The Mikisew Cree First Nation organized a celebration for the Kahkiyow Keykanow Elders’ Care Home opening on Thursday, hosting more than 300 community members and fly-in guests for an opening prayer, drum ceremony and community feast at the local hall.
“It’s very exciting. We’re really quite thrilled by it all. It’s one of those things where it’s a dream come true,” Trish Merrithew-Mercredi, senior advisor to chief and council of Mikisew Cree First Nation and project lead, told The Journal.
“I think people really didn’t think it was going to happen, but now that it has happened, they are beside themselves,” she said.
The $12-million, 12-room facility that was the remnants of the old community nursing station just 15 months ago, was built with no government funding through private Mikisew Cree funds and generous industry contributions, Merrithew-Mercredi said.
A total of $5 million was donated by industry, including Shell Canada and Cenovus, both oilsands companies operating upstream of the community.
Mikisew invited senior industry executives who contributed to the project, including Total, Syncrude, Husky and Suncor, to join them for the opening celebrations, with some coming from as far away as France to attend the ceremony.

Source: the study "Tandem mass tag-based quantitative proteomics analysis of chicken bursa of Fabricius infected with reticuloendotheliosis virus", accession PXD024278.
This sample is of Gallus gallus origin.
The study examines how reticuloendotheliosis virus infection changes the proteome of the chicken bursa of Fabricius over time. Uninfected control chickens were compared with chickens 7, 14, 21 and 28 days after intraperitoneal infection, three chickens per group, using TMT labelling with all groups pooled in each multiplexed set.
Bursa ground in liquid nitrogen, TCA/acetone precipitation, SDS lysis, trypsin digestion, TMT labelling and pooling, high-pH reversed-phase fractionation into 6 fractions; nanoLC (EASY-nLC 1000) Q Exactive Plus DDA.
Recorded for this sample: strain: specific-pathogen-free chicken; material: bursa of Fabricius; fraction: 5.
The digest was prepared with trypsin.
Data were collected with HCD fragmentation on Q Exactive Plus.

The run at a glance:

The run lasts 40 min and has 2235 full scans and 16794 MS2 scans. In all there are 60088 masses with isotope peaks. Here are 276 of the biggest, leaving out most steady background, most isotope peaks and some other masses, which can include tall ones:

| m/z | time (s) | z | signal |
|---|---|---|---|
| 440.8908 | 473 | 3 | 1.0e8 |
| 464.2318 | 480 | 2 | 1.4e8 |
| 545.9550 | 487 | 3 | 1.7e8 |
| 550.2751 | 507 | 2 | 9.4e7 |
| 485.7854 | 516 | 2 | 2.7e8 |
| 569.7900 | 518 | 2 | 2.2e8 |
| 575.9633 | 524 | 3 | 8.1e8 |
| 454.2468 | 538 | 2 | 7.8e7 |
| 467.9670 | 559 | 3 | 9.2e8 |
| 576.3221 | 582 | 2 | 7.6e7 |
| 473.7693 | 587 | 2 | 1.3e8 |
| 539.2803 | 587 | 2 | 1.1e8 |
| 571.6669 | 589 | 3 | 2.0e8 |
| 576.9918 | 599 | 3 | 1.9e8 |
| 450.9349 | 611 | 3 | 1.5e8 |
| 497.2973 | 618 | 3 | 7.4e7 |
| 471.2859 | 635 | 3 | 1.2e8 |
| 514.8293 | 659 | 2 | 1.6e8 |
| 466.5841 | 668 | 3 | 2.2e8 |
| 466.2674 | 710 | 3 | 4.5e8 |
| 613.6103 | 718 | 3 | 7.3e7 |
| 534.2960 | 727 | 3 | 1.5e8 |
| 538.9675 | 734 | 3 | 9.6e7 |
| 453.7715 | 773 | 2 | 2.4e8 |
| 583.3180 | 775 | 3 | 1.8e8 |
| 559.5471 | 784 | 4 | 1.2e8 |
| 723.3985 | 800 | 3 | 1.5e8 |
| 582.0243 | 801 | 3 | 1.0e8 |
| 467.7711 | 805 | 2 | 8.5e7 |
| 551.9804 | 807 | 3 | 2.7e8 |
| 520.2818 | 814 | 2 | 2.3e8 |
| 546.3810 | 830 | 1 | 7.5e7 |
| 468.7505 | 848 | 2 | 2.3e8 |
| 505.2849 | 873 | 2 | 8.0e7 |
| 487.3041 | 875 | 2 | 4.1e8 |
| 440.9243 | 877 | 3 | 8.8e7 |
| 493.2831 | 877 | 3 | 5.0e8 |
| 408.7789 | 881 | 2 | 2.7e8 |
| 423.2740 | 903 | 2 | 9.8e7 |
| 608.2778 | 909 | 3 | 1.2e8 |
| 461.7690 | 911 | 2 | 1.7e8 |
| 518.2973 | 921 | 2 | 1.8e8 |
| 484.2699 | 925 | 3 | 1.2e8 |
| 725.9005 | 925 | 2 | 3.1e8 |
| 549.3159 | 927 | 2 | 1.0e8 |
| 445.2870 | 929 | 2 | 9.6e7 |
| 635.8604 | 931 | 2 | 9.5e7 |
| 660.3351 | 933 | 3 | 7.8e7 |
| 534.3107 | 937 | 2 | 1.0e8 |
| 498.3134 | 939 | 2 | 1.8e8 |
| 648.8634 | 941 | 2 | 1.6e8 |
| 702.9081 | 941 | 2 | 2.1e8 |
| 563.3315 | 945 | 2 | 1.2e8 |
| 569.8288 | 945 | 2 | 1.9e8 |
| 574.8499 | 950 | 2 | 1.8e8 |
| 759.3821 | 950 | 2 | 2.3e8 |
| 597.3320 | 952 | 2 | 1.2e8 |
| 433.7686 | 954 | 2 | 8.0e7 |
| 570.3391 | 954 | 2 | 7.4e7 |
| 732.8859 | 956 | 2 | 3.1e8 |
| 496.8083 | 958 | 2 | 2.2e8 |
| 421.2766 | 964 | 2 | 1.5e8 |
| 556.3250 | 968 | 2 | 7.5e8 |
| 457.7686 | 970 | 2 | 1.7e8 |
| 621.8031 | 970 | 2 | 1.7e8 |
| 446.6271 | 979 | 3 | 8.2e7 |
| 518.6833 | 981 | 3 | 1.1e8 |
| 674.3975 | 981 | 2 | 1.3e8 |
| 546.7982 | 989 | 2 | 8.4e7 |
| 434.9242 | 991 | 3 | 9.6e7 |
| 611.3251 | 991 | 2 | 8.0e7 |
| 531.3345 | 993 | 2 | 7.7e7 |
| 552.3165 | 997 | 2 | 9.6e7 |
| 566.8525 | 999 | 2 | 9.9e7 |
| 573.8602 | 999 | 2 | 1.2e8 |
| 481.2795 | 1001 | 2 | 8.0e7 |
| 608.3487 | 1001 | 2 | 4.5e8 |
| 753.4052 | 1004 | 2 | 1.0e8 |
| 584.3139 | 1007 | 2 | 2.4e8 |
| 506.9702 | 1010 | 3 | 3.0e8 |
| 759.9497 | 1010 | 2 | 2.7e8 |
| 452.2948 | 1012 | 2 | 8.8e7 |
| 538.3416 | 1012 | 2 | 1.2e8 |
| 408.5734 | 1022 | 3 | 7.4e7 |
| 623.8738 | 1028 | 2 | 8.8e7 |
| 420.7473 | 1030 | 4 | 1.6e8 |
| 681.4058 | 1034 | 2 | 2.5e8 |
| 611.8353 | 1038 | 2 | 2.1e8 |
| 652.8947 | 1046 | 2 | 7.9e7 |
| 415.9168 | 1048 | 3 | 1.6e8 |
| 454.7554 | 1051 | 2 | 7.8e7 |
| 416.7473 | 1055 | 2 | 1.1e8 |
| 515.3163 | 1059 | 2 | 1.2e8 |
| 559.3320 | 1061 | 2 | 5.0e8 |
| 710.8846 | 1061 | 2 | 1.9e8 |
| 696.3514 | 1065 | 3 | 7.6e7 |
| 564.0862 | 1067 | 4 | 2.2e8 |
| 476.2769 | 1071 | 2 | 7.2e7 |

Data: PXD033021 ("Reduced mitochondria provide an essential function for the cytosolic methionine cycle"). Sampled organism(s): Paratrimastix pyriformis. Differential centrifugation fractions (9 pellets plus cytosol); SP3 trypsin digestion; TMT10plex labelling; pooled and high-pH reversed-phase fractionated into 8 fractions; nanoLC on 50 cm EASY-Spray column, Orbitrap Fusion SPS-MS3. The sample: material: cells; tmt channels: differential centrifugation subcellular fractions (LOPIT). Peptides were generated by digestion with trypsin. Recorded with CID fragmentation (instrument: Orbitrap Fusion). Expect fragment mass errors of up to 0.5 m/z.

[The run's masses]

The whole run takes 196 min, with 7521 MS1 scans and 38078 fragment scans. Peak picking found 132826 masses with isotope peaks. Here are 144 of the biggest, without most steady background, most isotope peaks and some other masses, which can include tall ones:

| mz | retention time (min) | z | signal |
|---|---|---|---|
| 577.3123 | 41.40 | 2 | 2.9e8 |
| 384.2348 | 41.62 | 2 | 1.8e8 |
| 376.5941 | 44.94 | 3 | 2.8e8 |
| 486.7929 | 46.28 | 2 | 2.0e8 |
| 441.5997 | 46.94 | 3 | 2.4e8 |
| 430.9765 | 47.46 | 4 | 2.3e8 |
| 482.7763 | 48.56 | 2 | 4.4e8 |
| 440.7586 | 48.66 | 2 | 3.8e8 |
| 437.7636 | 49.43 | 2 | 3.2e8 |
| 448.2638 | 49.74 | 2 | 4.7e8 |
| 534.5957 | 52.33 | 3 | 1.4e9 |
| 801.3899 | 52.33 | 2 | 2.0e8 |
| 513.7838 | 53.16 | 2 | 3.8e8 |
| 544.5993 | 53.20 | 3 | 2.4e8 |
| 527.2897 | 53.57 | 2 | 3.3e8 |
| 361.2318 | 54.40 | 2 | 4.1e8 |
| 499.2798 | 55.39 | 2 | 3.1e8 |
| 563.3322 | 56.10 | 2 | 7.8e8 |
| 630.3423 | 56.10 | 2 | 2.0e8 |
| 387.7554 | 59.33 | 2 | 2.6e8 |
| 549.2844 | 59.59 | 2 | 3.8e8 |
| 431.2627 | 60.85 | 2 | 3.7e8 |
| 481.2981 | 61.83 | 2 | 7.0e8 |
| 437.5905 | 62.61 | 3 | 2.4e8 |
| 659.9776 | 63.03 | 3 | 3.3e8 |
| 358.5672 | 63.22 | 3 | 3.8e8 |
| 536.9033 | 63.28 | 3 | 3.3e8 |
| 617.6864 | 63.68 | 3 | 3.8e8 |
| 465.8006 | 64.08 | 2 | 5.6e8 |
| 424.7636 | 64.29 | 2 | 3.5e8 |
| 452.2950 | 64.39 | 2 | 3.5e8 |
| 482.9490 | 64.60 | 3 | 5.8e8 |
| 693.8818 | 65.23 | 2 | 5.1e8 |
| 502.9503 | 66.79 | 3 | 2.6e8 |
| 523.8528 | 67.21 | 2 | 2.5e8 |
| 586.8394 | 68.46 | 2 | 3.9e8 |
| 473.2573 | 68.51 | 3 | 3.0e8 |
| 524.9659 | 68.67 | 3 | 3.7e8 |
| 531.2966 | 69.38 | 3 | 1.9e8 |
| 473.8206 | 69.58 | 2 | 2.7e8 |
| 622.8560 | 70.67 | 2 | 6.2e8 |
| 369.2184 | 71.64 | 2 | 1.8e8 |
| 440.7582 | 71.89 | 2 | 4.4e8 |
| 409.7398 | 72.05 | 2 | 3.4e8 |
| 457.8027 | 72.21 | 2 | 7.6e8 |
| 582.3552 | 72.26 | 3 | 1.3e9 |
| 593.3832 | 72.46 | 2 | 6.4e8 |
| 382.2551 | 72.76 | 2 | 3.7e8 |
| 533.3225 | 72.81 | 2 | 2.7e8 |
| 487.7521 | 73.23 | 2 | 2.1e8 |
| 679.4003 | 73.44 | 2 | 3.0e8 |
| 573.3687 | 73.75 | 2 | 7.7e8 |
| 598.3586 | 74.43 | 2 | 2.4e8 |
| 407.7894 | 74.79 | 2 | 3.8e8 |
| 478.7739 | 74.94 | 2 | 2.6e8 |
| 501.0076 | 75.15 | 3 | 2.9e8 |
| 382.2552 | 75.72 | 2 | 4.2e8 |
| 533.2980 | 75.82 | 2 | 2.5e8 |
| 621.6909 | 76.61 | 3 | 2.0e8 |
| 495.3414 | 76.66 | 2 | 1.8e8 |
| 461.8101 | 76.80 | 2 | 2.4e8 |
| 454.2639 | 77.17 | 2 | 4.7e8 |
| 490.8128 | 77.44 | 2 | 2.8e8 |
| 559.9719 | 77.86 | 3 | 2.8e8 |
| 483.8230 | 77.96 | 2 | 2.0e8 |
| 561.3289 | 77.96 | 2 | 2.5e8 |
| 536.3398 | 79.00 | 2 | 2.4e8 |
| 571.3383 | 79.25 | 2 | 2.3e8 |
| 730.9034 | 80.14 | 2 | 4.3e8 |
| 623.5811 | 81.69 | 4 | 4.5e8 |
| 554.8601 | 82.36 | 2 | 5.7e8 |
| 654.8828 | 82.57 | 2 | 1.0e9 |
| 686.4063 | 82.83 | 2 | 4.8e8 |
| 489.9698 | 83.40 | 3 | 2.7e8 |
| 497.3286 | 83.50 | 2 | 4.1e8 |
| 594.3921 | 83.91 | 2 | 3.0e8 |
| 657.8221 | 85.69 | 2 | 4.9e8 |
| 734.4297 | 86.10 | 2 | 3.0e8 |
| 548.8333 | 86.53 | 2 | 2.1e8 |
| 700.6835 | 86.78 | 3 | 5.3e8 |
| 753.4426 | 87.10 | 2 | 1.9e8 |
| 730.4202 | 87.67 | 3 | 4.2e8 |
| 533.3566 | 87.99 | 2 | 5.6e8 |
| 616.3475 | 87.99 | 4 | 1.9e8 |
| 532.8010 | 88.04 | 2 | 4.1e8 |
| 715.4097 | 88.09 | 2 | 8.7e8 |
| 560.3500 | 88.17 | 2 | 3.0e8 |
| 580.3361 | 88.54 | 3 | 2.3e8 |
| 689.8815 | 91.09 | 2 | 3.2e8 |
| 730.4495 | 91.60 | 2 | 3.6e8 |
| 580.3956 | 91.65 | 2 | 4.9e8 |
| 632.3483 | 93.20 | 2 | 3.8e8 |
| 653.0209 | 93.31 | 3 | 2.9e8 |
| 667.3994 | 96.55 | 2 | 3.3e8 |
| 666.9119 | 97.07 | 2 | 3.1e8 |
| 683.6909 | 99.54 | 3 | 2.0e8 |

“It’s a huge deal for the whole region,” Merrithew-Mercredi said. “I think it shows that this community is the kind of community that when it says it can do something, in fact it can do it. It’s a very forward looking community and a very determined community.”
Fort Chipewyan has long desired to have a care facility for elders in the region. Currently, community members who require assisted living or palliative care must travel to Fort McMurray.
“They couldn’t be at home, around family with familial conditions. They couldn’t eat familiar food, being with their friends and children, the people they’ve spent all of their lives with,” Merrithew-Mercredi said. “More often than not, they would come home in coffins.”
Given the need and the community’s support, Merrithew-Mercredi said she is not surprised by how fast the project came together.
“We had a really good project team and some fine management. When we said that was what we were going to do, that is exactly what we did. We certainly had the backing of the chief and council,” she said.
The new building boasts a top of the line green energy addition of 44 solar panels installed on the roof to offset the facility’s energy needs, an initiative promoted by the Keepers of the Athabasca Watershed Society.
The family room of the elders’ care home has been dedicated to the late Willie Courtoreille, a Mikisew Cree band councillor who was killed tragically in a car crash last December.
With the grand opening behind them, Merrithew-Mercredi said she expects to see occupants towards the end of June. The biggest problem now is having enough space for the demand.
“We’ve already got at least twice as many applications, actually closer to three times as many applications, as we have beds,” she said.
The centre will be accepting applicants according to Alberta Health regulations.